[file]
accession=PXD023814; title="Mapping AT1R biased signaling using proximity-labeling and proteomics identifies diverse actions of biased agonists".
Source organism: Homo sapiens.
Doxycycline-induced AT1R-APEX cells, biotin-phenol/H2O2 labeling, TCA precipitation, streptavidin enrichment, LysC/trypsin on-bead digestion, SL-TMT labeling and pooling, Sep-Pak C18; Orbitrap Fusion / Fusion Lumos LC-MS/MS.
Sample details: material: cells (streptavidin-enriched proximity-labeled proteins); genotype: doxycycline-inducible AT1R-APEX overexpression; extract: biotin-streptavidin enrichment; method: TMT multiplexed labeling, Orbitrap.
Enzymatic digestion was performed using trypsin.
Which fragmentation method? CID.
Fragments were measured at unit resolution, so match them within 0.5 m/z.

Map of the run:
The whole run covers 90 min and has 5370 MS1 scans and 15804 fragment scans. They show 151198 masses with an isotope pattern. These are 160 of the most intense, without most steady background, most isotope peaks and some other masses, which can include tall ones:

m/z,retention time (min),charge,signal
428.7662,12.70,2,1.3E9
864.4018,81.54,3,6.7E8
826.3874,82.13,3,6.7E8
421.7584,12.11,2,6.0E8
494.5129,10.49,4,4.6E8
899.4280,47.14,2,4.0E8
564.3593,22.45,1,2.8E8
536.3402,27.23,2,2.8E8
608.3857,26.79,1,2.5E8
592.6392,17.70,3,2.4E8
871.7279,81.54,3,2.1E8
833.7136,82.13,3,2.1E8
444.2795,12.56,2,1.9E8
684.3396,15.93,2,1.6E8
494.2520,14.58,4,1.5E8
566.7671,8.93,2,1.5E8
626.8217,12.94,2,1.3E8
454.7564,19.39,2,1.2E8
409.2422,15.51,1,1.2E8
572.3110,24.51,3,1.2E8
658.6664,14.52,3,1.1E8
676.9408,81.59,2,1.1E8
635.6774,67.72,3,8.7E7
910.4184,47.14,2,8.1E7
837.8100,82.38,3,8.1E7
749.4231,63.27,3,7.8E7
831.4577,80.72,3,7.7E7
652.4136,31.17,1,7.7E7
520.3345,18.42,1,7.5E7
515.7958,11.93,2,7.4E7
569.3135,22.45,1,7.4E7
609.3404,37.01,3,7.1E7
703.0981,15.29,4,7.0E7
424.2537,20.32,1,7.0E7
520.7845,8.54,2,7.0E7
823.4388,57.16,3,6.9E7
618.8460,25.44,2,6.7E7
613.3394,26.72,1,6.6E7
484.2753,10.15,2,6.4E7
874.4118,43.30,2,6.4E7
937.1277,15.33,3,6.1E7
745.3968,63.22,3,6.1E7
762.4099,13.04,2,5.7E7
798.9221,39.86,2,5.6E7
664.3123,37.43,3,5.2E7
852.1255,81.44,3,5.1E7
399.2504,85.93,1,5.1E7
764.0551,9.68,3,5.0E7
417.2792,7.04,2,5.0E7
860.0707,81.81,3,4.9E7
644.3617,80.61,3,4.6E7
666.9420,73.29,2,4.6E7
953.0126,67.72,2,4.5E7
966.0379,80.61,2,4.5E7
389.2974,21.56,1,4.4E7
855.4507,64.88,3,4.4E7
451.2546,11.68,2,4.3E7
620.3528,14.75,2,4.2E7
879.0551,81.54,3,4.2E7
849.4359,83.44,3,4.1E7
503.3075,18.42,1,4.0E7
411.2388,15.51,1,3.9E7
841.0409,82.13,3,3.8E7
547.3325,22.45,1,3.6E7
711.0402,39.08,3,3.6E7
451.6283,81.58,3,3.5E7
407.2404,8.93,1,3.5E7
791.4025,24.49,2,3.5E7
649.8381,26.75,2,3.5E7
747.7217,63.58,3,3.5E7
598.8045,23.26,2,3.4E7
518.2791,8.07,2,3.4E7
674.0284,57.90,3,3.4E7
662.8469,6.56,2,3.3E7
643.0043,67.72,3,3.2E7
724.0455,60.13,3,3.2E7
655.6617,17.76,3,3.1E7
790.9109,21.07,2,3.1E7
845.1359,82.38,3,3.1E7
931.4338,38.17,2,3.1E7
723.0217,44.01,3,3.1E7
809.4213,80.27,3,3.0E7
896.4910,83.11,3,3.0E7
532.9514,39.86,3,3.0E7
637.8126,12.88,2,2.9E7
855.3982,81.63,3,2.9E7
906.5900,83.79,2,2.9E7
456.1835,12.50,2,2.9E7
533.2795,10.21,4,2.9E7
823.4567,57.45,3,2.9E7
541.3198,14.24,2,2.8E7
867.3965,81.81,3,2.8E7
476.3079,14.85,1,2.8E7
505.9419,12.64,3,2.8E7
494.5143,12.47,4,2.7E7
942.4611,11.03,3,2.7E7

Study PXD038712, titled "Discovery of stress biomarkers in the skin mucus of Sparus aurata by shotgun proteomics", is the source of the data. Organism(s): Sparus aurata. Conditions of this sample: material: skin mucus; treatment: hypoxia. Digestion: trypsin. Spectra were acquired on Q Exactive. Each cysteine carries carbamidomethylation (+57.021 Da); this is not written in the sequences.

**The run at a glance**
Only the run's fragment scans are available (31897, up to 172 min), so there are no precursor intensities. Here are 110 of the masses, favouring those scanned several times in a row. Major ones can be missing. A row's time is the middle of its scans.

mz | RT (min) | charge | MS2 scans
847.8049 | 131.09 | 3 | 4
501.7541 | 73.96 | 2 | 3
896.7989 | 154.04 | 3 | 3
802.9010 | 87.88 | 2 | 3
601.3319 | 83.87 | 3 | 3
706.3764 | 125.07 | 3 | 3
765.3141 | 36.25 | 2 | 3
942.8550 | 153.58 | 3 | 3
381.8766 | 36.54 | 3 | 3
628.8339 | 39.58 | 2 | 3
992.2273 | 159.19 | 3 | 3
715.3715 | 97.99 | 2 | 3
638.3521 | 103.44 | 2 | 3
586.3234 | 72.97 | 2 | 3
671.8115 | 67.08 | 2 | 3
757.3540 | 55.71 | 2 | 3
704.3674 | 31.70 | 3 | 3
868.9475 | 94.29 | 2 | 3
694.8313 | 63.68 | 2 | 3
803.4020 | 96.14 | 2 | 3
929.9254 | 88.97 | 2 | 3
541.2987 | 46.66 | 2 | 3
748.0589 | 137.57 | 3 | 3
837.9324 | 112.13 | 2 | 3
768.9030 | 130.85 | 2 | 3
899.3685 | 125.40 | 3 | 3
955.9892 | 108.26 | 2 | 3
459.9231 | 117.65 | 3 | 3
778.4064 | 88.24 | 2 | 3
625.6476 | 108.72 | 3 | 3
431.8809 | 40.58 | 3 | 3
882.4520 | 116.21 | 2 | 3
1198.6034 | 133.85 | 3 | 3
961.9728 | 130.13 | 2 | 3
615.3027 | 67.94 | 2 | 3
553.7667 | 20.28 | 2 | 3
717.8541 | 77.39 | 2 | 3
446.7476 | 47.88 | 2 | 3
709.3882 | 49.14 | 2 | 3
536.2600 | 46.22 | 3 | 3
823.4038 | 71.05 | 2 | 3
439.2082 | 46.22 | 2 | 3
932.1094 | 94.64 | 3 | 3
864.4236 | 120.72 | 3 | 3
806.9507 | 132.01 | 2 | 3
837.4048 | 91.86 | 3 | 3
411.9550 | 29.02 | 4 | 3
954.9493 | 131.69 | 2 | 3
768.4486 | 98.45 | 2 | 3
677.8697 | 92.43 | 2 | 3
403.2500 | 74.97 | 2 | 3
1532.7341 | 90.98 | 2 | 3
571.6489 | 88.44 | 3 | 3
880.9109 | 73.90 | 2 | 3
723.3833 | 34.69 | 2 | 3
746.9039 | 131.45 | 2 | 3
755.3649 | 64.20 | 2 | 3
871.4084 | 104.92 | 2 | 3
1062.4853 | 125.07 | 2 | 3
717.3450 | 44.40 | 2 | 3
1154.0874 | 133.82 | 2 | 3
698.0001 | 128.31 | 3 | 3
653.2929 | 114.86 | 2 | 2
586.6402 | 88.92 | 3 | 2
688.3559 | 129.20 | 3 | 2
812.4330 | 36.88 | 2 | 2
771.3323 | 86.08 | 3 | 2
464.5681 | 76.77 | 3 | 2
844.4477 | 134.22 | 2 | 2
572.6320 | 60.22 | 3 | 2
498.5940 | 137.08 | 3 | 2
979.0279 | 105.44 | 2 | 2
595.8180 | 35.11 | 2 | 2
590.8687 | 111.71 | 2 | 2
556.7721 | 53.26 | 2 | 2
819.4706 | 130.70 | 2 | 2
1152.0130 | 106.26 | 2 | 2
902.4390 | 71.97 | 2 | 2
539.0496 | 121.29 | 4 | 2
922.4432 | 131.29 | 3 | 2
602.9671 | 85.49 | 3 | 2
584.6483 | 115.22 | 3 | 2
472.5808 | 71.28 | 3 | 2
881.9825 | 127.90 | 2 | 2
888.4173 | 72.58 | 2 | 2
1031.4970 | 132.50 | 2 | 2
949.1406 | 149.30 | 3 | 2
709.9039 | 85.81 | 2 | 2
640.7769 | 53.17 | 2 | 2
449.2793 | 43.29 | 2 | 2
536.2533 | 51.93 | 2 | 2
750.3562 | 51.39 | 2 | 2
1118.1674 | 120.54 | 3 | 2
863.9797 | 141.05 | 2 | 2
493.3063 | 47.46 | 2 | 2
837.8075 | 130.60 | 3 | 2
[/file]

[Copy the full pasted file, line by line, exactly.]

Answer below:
accession=PXD023814; title="Mapping AT1R biased signaling using proximity-labeling and proteomics identifies diverse actions of biased agonists".
Source organism: Homo sapiens.
Doxycycline-induced AT1R-APEX cells, biotin-phenol/H2O2 labeling, TCA precipitation, streptavidin enrichment, LysC/trypsin on-bead digestion, SL-TMT labeling and pooling, Sep-Pak C18; Orbitrap Fusion / Fusion Lumos LC-MS/MS.
Sample details: material: cells (streptavidin-enriched proximity-labeled proteins); genotype: doxycycline-inducible AT1R-APEX overexpression; extract: biotin-streptavidin enrichment; method: TMT multiplexed labeling, Orbitrap.
Enzymatic digestion was performed using trypsin.
Which fragmentation method? CID.
Fragments were measured at unit resolution, so match them within 0.5 m/z.

Map of the run:
The whole run covers 90 min and has 5370 MS1 scans and 15804 fragment scans. They show 151198 masses with an isotope pattern. These are 160 of the most intense, without most steady background, most isotope peaks and some other masses, which can include tall ones:

m/z,retention time (min),charge,signal
428.7662,12.70,2,1.3E9
864.4018,81.54,3,6.7E8
826.3874,82.13,3,6.7E8
421.7584,12.11,2,6.0E8
494.5129,10.49,4,4.6E8
899.4280,47.14,2,4.0E8
564.3593,22.45,1,2.8E8
536.3402,27.23,2,2.8E8
608.3857,26.79,1,2.5E8
592.6392,17.70,3,2.4E8
871.7279,81.54,3,2.1E8
833.7136,82.13,3,2.1E8
444.2795,12.56,2,1.9E8
684.3396,15.93,2,1.6E8
494.2520,14.58,4,1.5E8
566.7671,8.93,2,1.5E8
626.8217,12.94,2,1.3E8
454.7564,19.39,2,1.2E8
409.2422,15.51,1,1.2E8
572.3110,24.51,3,1.2E8
658.6664,14.52,3,1.1E8
676.9408,81.59,2,1.1E8
635.6774,67.72,3,8.7E7
910.4184,47.14,2,8.1E7
837.8100,82.38,3,8.1E7
749.4231,63.27,3,7.8E7
831.4577,80.72,3,7.7E7
652.4136,31.17,1,7.7E7
520.3345,18.42,1,7.5E7
515.7958,11.93,2,7.4E7
569.3135,22.45,1,7.4E7
609.3404,37.01,3,7.1E7
703.0981,15.29,4,7.0E7
424.2537,20.32,1,7.0E7
520.7845,8.54,2,7.0E7
823.4388,57.16,3,6.9E7
618.8460,25.44,2,6.7E7
613.3394,26.72,1,6.6E7
484.2753,10.15,2,6.4E7
874.4118,43.30,2,6.4E7
937.1277,15.33,3,6.1E7
745.3968,63.22,3,6.1E7
762.4099,13.04,2,5.7E7
798.9221,39.86,2,5.6E7
664.3123,37.43,3,5.2E7
852.1255,81.44,3,5.1E7
399.2504,85.93,1,5.1E7
764.0551,9.68,3,5.0E7
417.2792,7.04,2,5.0E7
860.0707,81.81,3,4.9E7
644.3617,80.61,3,4.6E7
666.9420,73.29,2,4.6E7
953.0126,67.72,2,4.5E7
966.0379,80.61,2,4.5E7
389.2974,21.56,1,4.4E7
855.4507,64.88,3,4.4E7
451.2546,11.68,2,4.3E7
620.3528,14.75,2,4.2E7
879.0551,81.54,3,4.2E7
849.4359,83.44,3,4.1E7
503.3075,18.42,1,4.0E7
411.2388,15.51,1,3.9E7
841.0409,82.13,3,3.8E7
547.3325,22.45,1,3.6E7
711.0402,39.08,3,3.6E7
451.6283,81.58,3,3.5E7
407.2404,8.93,1,3.5E7
791.4025,24.49,2,3.5E7
649.8381,26.75,2,3.5E7
747.7217,63.58,3,3.5E7
598.8045,23.26,2,3.4E7
518.2791,8.07,2,3.4E7
674.0284,57.90,3,3.4E7
662.8469,6.56,2,3.3E7
643.0043,67.72,3,3.2E7
724.0455,60.13,3,3.2E7
655.6617,17.76,3,3.1E7
790.9109,21.07,2,3.1E7
845.1359,82.38,3,3.1E7
931.4338,38.17,2,3.1E7
723.0217,44.01,3,3.1E7
809.4213,80.27,3,3.0E7
896.4910,83.11,3,3.0E7
532.9514,39.86,3,3.0E7
637.8126,12.88,2,2.9E7
855.3982,81.63,3,2.9E7
906.5900,83.79,2,2.9E7
456.1835,12.50,2,2.9E7
533.2795,10.21,4,2.9E7
823.4567,57.45,3,2.9E7
541.3198,14.24,2,2.8E7
867.3965,81.81,3,2.8E7
476.3079,14.85,1,2.8E7
505.9419,12.64,3,2.8E7
494.5143,12.47,4,2.7E7
942.4611,11.03,3,2.7E7

Study PXD038712, titled "Discovery of stress biomarkers in the skin mucus of Sparus aurata by shotgun proteomics", is the source of the data. Organism(s): Sparus aurata. Conditions of this sample: material: skin mucus; treatment: hypoxia. Digestion: trypsin. Spectra were acquired on Q Exactive. Each cysteine carries carbamidomethylation (+57.021 Da); this is not written in the sequences.

**The run at a glance**
Only the run's fragment scans are available (31897, up to 172 min), so there are no precursor intensities. Here are 110 of the masses, favouring those scanned several times in a row. Major ones can be missing. A row's time is the middle of its scans.

mz | RT (min) | charge | MS2 scans
847.8049 | 131.09 | 3 | 4
501.7541 | 73.96 | 2 | 3
896.7989 | 154.04 | 3 | 3
802.9010 | 87.88 | 2 | 3
601.3319 | 83.87 | 3 | 3
706.3764 | 125.07 | 3 | 3
765.3141 | 36.25 | 2 | 3
942.8550 | 153.58 | 3 | 3
381.8766 | 36.54 | 3 | 3
628.8339 | 39.58 | 2 | 3
992.2273 | 159.19 | 3 | 3
715.3715 | 97.99 | 2 | 3
638.3521 | 103.44 | 2 | 3
586.3234 | 72.97 | 2 | 3
671.8115 | 67.08 | 2 | 3
757.3540 | 55.71 | 2 | 3
704.3674 | 31.70 | 3 | 3
868.9475 | 94.29 | 2 | 3
694.8313 | 63.68 | 2 | 3
803.4020 | 96.14 | 2 | 3
929.9254 | 88.97 | 2 | 3
541.2987 | 46.66 | 2 | 3
748.0589 | 137.57 | 3 | 3
837.9324 | 112.13 | 2 | 3
768.9030 | 130.85 | 2 | 3
899.3685 | 125.40 | 3 | 3
955.9892 | 108.26 | 2 | 3
459.9231 | 117.65 | 3 | 3
778.4064 | 88.24 | 2 | 3
625.6476 | 108.72 | 3 | 3
431.8809 | 40.58 | 3 | 3
882.4520 | 116.21 | 2 | 3
1198.6034 | 133.85 | 3 | 3
961.9728 | 130.13 | 2 | 3
615.3027 | 67.94 | 2 | 3
553.7667 | 20.28 | 2 | 3
717.8541 | 77.39 | 2 | 3
446.7476 | 47.88 | 2 | 3
709.3882 | 49.14 | 2 | 3
536.2600 | 46.22 | 3 | 3
823.4038 | 71.05 | 2 | 3
439.2082 | 46.22 | 2 | 3
932.1094 | 94.64 | 3 | 3
864.4236 | 120.72 | 3 | 3
806.9507 | 132.01 | 2 | 3
837.4048 | 91.86 | 3 | 3
411.9550 | 29.02 | 4 | 3
954.9493 | 131.69 | 2 | 3
768.4486 | 98.45 | 2 | 3
677.8697 | 92.43 | 2 | 3
403.2500 | 74.97 | 2 | 3
1532.7341 | 90.98 | 2 | 3
571.6489 | 88.44 | 3 | 3
880.9109 | 73.90 | 2 | 3
723.3833 | 34.69 | 2 | 3
746.9039 | 131.45 | 2 | 3
755.3649 | 64.20 | 2 | 3
871.4084 | 104.92 | 2 | 3
1062.4853 | 125.07 | 2 | 3
717.3450 | 44.40 | 2 | 3
1154.0874 | 133.82 | 2 | 3
698.0001 | 128.31 | 3 | 3
653.2929 | 114.86 | 2 | 2
586.6402 | 88.92 | 3 | 2
688.3559 | 129.20 | 3 | 2
812.4330 | 36.88 | 2 | 2
771.3323 | 86.08 | 3 | 2
464.5681 | 76.77 | 3 | 2
844.4477 | 134.22 | 2 | 2
572.6320 | 60.22 | 3 | 2
498.5940 | 137.08 | 3 | 2
979.0279 | 105.44 | 2 | 2
595.8180 | 35.11 | 2 | 2
590.8687 | 111.71 | 2 | 2
556.7721 | 53.26 | 2 | 2
819.4706 | 130.70 | 2 | 2
1152.0130 | 106.26 | 2 | 2
902.4390 | 71.97 | 2 | 2
539.0496 | 121.29 | 4 | 2
922.4432 | 131.29 | 3 | 2
602.9671 | 85.49 | 3 | 2
584.6483 | 115.22 | 3 | 2
472.5808 | 71.28 | 3 | 2
881.9825 | 127.90 | 2 | 2
888.4173 | 72.58 | 2 | 2
1031.4970 | 132.50 | 2 | 2
949.1406 | 149.30 | 3 | 2
709.9039 | 85.81 | 2 | 2
640.7769 | 53.17 | 2 | 2
449.2793 | 43.29 | 2 | 2
536.2533 | 51.93 | 2 | 2
750.3562 | 51.39 | 2 | 2
1118.1674 | 120.54 | 3 | 2
863.9797 | 141.05 | 2 | 2
493.3063 | 47.46 | 2 | 2
837.8075 | 130.60 | 3 | 2